7. The power management system of claim 6, wherein a D/A converter coupled to an error amplifier of the battery voltage control loop is operable for converting the second voltage reference from digital form into an analog signal for comparison at the battery voltage control loop.
  8. The power management system of one of claims 1 to 7, wherein a D/A converter coupled to the error amplifier is operable for converting the first voltage reference from digital form into an analog signal for comparison at the power management system.
  9. The power management system of one of claims 1 to 8, wherein the power management system further comprises a pulse modulator coupled between the error generator and the DC/DC converter, and wherein the pulse modulator is operable for generating a driving signal to adjust the duty cycle of the DC/DC converter according to an output signal received from the error generator.
  10. The power management system of claim 9, wherein the driving signal is a pulse-width modulation signal.
  11. The power management system of one of claims 1 to 10, wherein the error generator is further coupled to a compensation network through a compensation terminal, and wherein the error generator decreases a voltage on the compensation terminal to decrease the duty cycle of the DC/DC converter.
  12. The power management system of claim 11, wherein the error generator comprises a first switch controlled by the first error signal, wherein a drain of the first switch is coupled between the compensation terminal and a current generator, wherein if the first output voltage is lower than the first voltage reference, the first error signal sinks current from the current generator so as to decreases the voltage on the compensation terminal.
  13. A power management method, comprising:
    comparing a first output voltage delivered to a load, with a first voltage reference indicative of an operating voltage of the load and accordingly generating a first error signal;
    controlling a duty cycle of a DC/DC converter based on the first error signal; and
    adjusting the first output voltage and a second output voltage delivered to a battery, by adjusting the duty cycle of the DC/DC converter,
    wherein if the first output voltage is lower than the first voltage reference, the duty cycle of the DC/DC converter and a charging current of the battery are reduced based on the first error signal so that the first output voltage increases to the first voltage reference.
  14. The power management method of claim 13, further comprising:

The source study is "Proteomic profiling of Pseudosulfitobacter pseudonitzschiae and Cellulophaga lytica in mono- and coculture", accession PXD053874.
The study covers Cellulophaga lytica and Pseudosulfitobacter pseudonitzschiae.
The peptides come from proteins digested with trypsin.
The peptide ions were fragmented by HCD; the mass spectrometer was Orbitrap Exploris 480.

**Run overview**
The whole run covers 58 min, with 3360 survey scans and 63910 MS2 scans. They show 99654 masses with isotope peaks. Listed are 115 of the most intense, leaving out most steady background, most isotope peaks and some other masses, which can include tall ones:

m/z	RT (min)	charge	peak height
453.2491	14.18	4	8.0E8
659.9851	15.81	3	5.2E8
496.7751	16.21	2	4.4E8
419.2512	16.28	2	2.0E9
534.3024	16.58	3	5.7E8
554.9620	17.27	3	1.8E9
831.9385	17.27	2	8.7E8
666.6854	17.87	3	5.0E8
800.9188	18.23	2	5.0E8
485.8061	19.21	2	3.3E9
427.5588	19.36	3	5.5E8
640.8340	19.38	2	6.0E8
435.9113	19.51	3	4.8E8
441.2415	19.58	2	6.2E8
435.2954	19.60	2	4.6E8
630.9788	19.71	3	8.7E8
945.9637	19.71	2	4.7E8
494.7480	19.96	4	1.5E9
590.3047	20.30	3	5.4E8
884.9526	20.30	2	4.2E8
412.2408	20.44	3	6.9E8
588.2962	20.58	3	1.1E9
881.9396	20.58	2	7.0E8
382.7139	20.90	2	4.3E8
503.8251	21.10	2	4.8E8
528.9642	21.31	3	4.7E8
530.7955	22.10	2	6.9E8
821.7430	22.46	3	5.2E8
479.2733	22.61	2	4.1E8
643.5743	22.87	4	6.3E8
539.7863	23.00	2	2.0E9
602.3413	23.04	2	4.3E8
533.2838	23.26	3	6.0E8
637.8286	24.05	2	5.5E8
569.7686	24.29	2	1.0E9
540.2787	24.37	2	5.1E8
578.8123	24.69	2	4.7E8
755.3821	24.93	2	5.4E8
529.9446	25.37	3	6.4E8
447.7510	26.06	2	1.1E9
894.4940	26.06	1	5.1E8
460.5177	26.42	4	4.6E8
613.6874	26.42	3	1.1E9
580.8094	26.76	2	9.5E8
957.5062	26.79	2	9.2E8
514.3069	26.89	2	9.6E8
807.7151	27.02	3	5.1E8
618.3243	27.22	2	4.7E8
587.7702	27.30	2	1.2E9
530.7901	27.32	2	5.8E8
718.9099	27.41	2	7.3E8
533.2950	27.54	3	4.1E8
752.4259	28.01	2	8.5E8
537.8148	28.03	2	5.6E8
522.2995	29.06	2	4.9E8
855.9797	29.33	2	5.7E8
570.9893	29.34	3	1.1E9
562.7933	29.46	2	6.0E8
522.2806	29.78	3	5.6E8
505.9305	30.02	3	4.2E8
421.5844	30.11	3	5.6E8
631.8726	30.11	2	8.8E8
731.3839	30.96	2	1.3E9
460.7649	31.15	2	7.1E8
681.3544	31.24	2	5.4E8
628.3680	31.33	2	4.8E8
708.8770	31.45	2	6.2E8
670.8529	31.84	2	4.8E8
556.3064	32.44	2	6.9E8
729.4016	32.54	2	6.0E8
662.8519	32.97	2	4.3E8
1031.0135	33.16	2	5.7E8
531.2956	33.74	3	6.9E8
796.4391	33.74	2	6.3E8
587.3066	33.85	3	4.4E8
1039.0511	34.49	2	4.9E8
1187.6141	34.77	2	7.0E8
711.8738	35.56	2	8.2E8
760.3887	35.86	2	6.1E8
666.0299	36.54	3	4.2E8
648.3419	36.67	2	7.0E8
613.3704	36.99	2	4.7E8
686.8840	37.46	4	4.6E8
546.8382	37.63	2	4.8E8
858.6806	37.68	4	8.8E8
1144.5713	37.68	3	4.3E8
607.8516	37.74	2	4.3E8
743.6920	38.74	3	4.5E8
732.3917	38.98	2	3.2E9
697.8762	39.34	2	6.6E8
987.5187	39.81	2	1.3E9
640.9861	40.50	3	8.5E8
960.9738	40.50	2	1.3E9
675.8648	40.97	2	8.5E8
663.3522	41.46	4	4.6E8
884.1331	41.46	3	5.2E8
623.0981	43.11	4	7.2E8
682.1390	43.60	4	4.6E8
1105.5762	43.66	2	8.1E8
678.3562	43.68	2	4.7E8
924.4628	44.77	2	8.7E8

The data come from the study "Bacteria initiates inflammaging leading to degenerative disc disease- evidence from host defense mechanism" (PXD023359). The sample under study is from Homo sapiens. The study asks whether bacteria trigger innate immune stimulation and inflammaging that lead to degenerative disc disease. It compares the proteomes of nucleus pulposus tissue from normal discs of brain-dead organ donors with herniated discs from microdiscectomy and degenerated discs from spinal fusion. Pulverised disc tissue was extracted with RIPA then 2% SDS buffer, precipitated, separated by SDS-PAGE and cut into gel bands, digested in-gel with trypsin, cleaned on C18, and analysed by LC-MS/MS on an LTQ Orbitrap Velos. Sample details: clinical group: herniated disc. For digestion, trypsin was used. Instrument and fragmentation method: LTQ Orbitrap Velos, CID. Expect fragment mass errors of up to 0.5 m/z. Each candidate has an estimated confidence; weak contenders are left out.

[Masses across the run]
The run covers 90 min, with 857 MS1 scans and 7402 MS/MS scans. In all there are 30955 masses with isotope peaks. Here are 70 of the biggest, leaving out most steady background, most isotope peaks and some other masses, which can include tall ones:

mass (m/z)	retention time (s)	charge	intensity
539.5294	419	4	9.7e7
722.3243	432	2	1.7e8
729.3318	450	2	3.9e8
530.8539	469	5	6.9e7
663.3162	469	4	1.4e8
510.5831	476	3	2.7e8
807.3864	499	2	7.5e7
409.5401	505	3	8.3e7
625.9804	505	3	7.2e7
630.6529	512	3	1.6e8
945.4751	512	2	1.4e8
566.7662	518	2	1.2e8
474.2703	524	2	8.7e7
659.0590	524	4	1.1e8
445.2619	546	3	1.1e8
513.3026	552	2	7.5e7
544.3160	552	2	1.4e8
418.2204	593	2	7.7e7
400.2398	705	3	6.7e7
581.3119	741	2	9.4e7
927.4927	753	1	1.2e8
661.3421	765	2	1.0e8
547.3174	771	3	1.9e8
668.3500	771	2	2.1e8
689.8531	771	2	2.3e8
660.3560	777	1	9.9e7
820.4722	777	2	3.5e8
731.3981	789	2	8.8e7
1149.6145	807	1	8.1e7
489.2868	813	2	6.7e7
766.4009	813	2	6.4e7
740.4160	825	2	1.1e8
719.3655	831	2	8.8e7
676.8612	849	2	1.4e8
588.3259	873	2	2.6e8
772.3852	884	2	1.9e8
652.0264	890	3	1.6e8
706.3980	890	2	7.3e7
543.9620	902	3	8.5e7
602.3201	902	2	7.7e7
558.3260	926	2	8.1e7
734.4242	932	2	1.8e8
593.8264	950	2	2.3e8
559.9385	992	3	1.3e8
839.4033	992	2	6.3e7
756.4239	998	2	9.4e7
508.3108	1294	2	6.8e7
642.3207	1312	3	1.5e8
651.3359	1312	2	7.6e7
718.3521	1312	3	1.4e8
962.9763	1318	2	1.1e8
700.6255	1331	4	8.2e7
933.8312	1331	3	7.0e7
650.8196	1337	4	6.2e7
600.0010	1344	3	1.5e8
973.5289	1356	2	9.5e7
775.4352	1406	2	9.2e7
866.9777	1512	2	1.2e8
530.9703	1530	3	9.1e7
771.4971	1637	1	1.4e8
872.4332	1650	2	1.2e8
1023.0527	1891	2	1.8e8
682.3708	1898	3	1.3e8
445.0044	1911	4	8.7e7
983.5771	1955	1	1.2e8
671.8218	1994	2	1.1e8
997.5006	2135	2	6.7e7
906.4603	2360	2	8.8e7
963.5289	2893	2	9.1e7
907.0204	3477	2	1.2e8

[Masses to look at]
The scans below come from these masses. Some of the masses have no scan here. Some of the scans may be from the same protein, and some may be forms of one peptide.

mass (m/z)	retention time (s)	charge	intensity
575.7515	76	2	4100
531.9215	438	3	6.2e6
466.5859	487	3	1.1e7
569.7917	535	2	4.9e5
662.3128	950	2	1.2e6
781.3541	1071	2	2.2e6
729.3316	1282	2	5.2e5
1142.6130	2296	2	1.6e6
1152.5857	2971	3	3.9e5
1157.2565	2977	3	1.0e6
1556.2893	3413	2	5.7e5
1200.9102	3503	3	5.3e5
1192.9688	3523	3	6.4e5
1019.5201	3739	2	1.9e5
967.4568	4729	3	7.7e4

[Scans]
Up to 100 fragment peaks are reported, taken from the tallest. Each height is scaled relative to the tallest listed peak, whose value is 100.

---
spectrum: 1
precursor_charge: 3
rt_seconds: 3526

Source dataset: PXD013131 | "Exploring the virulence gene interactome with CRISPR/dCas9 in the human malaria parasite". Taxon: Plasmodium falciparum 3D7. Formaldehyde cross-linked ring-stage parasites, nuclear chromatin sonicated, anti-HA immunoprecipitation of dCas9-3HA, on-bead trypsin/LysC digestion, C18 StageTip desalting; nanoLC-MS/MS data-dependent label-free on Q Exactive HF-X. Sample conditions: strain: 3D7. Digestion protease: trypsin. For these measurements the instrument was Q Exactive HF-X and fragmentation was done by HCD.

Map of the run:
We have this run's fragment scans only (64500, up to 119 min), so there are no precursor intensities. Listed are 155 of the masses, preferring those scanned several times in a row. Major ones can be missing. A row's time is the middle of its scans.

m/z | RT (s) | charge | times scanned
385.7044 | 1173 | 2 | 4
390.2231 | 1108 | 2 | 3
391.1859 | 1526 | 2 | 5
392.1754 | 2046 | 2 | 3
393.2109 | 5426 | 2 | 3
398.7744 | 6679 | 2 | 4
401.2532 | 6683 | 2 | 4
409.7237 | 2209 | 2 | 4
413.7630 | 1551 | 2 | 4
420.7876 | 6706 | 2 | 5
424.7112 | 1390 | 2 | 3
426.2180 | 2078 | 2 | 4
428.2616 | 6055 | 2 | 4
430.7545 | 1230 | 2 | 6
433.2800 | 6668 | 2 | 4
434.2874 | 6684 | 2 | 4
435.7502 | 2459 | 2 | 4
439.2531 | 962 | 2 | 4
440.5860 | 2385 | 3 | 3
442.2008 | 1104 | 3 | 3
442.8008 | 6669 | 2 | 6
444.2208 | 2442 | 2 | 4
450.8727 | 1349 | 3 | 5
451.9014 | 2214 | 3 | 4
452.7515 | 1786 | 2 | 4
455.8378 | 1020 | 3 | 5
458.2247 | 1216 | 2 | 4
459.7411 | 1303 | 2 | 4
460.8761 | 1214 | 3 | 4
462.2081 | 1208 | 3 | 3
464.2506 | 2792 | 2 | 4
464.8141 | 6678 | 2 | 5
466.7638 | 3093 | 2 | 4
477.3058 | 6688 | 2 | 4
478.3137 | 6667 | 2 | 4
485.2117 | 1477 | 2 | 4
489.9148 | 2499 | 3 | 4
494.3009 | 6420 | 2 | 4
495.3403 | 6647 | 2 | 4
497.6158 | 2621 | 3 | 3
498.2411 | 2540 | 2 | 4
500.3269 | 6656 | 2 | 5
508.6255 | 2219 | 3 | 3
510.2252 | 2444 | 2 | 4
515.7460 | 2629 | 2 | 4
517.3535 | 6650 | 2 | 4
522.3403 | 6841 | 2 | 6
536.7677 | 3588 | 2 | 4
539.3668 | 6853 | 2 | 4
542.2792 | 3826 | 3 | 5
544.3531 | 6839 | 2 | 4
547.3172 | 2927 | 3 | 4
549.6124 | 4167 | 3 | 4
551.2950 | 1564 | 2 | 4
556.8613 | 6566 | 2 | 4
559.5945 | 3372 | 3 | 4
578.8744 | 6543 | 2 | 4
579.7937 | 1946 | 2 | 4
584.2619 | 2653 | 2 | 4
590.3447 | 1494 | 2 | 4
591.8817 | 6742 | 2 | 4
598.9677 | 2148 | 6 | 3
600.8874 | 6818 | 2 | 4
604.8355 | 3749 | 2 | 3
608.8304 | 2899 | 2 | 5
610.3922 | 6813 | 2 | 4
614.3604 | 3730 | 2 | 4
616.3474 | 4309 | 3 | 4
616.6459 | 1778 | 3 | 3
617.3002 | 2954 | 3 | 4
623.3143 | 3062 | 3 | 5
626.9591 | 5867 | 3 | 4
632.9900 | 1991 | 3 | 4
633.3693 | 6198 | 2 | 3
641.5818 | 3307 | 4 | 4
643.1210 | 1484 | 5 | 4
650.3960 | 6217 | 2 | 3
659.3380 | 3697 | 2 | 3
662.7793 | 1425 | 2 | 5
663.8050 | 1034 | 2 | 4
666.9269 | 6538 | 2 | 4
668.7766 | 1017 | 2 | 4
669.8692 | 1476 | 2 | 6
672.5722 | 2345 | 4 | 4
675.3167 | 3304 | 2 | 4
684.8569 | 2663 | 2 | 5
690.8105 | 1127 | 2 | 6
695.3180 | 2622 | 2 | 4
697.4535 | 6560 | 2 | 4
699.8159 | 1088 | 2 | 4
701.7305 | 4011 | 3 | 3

sensing an input current;
    generating a second error signal indicative of the difference between the input current and a current limit;
    clamping the input current to a clamped current based on the second error signal; and
    controlling the duty cycle of the DC/DC converter based on the second error signal,
    wherein if the input current exceeds the current limit, the duty cycle of the DC/DC converter is reduced based on the second error signal to control the second output voltage.
  15. The power management method of claim 14, wherein the current limit is preset by a controller.
  16. The power management method of claim 14 or 15, wherein if the first output voltage is lower than the first voltage reference, the current limit is reduced based on the first error signal.
  17. The power management method of one of claims 13 to 16, further comprising:
    comparing the second output voltage with a second voltage reference indicative of a charging voltage of the battery and for accordingly generating a third error signal; and
    controlling the duty cycle of the DC/DC converter based on the third error signal,
    wherein if the second output voltage exceeds the second voltage reference, the duty cycle of the DC/DC converter is reduced based on the third error signal so that the second output voltage drops to the second voltage reference.
  18. The power management method of claim 17, wherein the step of comparing the second output voltage with the second voltage reference further comprises:
    converting the second voltage reference from digital form into an analog signal.
  19. The power management method of one of claims 13 to 18, wherein the step of comparing the first output voltage with the first voltage reference further comprises:
    converting the first voltage reference from digital form into an analog signal.
  20. The power management method of one of claims 13 to 19, wherein the duty cycle of the DC/DC converter is reduced by decreasing a voltage on a compensation terminal.
EP20120195782 2011-12-08 2012-12-06 Power management system for Universal Serial Bus Withdrawn EP2602922A3 (en)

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US13/678,007 US20130147277A1 (en) 2011-12-08 2012-11-15 Power management system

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CN103166280A (en) 2013-06-19
JP2013120604A (en) 2013-06-17
TWI530068B (en) 2016-04-11
EP2602922A3 (en) 2014-07-09
TW201330469A (en) 2013-07-16
CN103166280B (en) 2015-09-30